When they land, deep in the central North Island ranges, the only source of nectar for miles around will be hillsides covered in silvery, blooming mānuka. Only then can the hives be unlocked and the bees set free. There’s no time to lose.
Mānuka honey has been on a steady rise for at least a decade now, and recently, the industry has really skyrocketed. But like any form of farming, mānuka is volatile. Last summer, cold, windy and wet weather affected flowering, nectar flow and bee activity. Apiculture New Zealand said the honey crop was the worst in 10 years, with many beekeepers struggling to break even.
Up until 1990, though, you had to give mānuka honey away.
A stubborn, dark-amber honey with an astringent twang that echoes its source, mānuka honey is thixotropic: solid when undisturbed, fluid once stirred. In the early days, it was difficult just to coax it from the comb. Before modern comb-prickers and centrifugal extraction, beekeepers had to crush the comb and strain it through cheesecloth, picking out dead bees and pollen first.
Even if they bothered, the market for it wasn’t great. People preferred light, mellow clover honey, and mānuka has a strong taste, described in a New Zealand sensory-profile publication as “a mineral, slightly bitter and barley sugar flavour”, with a fragrance of catmint and heather.
Beekeepers avoided mānuka for most of last century, except to use in blends and as bee food. One publication advised beekeepers simply scrape it out and feed it to the pigs. The mānuka tree was the unloved backdrop to New Zealand, branches sacrificed for firewood, gates and fences, the first tree to arrive when the native bush was cleared, the first to go when the mature bush returned.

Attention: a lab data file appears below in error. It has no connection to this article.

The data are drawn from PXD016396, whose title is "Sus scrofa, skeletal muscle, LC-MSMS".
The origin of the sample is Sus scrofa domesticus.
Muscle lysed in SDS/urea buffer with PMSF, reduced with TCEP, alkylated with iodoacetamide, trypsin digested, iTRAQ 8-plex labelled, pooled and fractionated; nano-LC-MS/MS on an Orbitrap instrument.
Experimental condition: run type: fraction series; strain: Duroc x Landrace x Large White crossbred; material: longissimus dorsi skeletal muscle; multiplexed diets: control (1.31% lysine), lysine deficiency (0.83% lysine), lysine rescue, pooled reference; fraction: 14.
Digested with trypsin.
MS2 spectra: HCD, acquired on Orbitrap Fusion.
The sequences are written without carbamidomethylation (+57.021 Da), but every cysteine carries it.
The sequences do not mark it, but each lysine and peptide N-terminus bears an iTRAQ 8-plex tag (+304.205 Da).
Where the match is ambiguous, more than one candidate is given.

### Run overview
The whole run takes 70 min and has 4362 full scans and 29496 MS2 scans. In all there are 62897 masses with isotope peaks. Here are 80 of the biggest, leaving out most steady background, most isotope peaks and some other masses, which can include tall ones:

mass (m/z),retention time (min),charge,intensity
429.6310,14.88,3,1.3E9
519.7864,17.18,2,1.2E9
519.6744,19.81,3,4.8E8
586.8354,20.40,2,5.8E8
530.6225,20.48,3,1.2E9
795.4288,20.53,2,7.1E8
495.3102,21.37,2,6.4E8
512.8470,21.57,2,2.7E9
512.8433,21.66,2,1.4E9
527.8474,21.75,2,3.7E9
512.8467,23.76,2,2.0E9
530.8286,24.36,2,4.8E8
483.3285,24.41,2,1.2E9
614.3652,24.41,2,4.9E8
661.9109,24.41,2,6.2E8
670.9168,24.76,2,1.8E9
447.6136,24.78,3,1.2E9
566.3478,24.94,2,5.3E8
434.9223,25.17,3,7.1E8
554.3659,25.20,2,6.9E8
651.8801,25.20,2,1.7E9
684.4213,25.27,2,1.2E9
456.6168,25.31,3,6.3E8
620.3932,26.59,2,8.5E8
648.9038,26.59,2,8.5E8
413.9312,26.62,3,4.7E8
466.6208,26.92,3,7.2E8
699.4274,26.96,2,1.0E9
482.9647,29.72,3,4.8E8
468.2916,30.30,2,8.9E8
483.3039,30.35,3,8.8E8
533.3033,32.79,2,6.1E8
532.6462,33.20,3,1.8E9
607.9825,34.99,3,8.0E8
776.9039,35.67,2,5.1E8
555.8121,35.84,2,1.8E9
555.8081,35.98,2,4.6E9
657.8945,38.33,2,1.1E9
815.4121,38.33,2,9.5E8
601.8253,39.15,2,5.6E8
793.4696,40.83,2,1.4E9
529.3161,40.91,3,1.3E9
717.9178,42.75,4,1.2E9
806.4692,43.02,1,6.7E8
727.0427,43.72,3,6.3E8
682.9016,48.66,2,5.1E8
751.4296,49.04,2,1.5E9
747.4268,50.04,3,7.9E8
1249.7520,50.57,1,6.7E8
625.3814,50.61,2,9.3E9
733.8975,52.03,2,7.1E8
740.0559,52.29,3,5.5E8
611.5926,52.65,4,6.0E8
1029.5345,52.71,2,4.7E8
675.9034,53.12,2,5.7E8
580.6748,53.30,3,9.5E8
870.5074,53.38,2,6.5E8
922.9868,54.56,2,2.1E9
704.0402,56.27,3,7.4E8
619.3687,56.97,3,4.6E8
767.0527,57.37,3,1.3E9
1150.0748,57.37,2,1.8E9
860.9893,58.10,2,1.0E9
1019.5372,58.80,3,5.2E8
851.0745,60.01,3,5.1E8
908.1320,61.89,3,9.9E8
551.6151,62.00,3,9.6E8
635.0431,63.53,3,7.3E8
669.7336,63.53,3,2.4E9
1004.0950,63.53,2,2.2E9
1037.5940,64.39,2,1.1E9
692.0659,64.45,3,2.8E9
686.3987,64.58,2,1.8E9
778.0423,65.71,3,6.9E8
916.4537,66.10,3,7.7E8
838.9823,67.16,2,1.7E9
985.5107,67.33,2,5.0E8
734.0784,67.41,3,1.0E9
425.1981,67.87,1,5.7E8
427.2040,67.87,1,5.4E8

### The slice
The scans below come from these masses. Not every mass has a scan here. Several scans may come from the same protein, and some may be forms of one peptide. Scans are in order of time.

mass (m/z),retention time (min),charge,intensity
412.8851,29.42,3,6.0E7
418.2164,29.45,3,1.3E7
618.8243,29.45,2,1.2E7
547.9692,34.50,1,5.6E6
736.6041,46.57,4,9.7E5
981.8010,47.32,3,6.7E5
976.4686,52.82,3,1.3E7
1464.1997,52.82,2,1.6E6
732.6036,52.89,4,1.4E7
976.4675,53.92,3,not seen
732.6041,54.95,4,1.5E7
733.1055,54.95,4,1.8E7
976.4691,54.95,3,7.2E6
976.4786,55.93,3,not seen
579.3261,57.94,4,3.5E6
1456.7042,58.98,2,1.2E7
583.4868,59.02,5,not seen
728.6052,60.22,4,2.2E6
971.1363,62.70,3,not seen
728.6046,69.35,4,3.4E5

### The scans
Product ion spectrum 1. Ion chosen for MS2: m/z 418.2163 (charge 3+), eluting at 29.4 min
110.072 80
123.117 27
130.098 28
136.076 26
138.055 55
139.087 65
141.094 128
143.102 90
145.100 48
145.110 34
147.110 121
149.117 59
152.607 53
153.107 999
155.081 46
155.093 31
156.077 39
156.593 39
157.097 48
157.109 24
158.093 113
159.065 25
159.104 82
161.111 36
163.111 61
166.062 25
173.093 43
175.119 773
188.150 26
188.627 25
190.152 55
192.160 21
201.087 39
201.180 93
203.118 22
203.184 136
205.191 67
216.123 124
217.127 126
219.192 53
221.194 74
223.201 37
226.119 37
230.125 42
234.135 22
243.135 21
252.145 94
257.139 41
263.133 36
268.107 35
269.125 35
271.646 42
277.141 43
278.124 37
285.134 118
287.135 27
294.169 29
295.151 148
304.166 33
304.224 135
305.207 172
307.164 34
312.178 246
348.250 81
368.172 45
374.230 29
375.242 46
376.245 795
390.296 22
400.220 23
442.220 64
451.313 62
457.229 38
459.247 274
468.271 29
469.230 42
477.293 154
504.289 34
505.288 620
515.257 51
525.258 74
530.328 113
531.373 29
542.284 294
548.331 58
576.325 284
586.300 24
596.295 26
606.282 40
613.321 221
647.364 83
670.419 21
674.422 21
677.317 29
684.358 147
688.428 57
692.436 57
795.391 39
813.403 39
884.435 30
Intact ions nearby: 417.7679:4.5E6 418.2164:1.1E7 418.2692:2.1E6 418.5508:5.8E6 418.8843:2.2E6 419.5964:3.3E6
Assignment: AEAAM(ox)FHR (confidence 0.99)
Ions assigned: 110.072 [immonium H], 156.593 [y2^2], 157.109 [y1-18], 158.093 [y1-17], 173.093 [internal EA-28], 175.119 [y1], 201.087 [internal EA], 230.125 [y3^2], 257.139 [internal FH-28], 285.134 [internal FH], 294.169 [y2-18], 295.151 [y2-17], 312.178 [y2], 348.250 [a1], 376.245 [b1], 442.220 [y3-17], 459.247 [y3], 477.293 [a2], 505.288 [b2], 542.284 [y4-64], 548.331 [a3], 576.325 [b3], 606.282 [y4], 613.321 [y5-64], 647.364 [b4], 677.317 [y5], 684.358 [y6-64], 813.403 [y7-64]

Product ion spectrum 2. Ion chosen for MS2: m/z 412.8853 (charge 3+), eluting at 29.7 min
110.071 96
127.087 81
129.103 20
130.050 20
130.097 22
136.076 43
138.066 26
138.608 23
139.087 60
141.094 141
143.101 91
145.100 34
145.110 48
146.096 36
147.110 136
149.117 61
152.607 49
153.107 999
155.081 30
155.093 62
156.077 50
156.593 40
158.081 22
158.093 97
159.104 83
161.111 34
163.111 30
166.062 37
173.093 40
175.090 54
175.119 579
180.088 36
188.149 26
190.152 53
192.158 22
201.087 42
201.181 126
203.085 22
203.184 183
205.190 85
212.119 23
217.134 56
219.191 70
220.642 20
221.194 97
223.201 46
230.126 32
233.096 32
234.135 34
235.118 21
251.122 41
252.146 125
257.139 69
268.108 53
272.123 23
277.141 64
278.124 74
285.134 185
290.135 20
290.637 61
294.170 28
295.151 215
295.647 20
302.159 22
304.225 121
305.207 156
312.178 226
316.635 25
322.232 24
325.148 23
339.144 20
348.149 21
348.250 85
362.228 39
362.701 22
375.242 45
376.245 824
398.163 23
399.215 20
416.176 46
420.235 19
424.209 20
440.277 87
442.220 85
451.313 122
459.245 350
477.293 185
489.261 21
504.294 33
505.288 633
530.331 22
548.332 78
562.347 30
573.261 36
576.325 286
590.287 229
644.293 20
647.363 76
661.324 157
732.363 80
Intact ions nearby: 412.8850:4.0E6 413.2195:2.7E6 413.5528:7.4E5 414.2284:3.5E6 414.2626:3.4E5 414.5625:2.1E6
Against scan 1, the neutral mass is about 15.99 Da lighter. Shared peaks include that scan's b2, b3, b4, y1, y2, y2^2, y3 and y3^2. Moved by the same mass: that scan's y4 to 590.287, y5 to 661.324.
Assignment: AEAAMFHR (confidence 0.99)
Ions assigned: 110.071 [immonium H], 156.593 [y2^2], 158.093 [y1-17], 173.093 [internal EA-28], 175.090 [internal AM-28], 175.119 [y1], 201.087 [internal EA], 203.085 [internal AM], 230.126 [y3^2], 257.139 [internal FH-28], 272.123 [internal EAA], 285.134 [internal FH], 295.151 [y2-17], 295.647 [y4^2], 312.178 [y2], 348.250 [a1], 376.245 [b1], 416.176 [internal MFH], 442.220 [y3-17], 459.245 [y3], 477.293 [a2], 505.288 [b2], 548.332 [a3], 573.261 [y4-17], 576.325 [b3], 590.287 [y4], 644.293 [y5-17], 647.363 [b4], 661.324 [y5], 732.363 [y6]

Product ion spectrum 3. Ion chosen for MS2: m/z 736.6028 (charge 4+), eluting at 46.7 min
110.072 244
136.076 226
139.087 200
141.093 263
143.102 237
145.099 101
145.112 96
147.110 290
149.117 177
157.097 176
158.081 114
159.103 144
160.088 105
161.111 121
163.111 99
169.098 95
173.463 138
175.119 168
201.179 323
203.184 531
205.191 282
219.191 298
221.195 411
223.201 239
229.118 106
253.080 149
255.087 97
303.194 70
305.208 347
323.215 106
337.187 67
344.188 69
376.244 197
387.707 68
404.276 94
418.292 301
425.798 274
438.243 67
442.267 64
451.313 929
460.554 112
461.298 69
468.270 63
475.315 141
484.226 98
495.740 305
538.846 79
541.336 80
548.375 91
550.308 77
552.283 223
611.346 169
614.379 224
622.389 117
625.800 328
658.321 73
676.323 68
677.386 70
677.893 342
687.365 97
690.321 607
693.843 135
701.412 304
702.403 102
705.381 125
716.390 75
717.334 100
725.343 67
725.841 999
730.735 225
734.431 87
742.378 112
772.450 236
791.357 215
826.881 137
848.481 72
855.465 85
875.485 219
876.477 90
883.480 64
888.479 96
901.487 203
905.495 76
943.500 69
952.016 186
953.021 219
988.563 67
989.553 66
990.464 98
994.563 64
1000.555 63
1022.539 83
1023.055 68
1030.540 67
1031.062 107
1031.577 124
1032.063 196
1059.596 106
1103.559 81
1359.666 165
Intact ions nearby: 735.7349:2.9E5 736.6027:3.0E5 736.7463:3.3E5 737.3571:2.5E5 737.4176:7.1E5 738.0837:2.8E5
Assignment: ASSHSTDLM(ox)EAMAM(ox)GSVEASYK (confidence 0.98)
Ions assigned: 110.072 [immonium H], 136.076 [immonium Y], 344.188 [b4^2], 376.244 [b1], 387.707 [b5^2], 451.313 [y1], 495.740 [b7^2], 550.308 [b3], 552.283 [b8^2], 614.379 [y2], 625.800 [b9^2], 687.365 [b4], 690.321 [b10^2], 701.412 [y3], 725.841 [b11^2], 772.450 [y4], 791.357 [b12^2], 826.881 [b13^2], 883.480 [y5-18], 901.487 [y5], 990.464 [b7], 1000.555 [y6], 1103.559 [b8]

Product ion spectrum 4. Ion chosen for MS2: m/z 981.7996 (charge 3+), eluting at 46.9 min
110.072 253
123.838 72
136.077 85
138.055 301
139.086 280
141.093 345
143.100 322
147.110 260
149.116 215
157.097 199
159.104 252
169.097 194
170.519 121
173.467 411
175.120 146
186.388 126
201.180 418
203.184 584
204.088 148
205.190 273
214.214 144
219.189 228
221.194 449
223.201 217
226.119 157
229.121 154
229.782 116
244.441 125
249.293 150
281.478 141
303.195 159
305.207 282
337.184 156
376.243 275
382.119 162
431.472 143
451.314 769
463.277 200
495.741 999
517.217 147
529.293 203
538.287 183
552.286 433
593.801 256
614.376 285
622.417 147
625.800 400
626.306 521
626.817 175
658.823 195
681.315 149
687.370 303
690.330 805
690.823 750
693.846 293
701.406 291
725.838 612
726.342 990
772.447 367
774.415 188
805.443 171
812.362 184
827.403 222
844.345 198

In 1913, the Waimate Daily Advertiser recommended nourishing bees during the hungry season by removing the mānuka crop before clover was expected, and putting it back over the cold months to keep the bees alive. In the 1930s, Nelson’s Cawthron Institute experimented with diluting mānuka honey, filtering it, vacuum-evaporating it and treating it with charcoal to remove its colour and flavour.
Filtration and dilution? Charcoal and evaporation? What would those clover-chasing beekeepers think today if they saw a perfectly good pasture near Awanui freshly planted with worthless scrub—new, young mānuka trees? Or the Warkworth Honey Centre selling a 250-gram jar of an ‘inferior’ honey, mānuka, for $92.95—more than $3 a teaspoon? Or bleary-eyed beekeepers transporting thousands of hives around the country every summer, on the hunt for one of the most valuable and powerful foodstuffs on Earth?
We drive towards Taupō, the sun rising, rising. Shane Leef, a cousin of Bobby’s dad, has the veil of his bee suit thrown back behind him. He’s dressed ready to leap into action should there be an accident — the hives tipping over, filling the air with angry bees.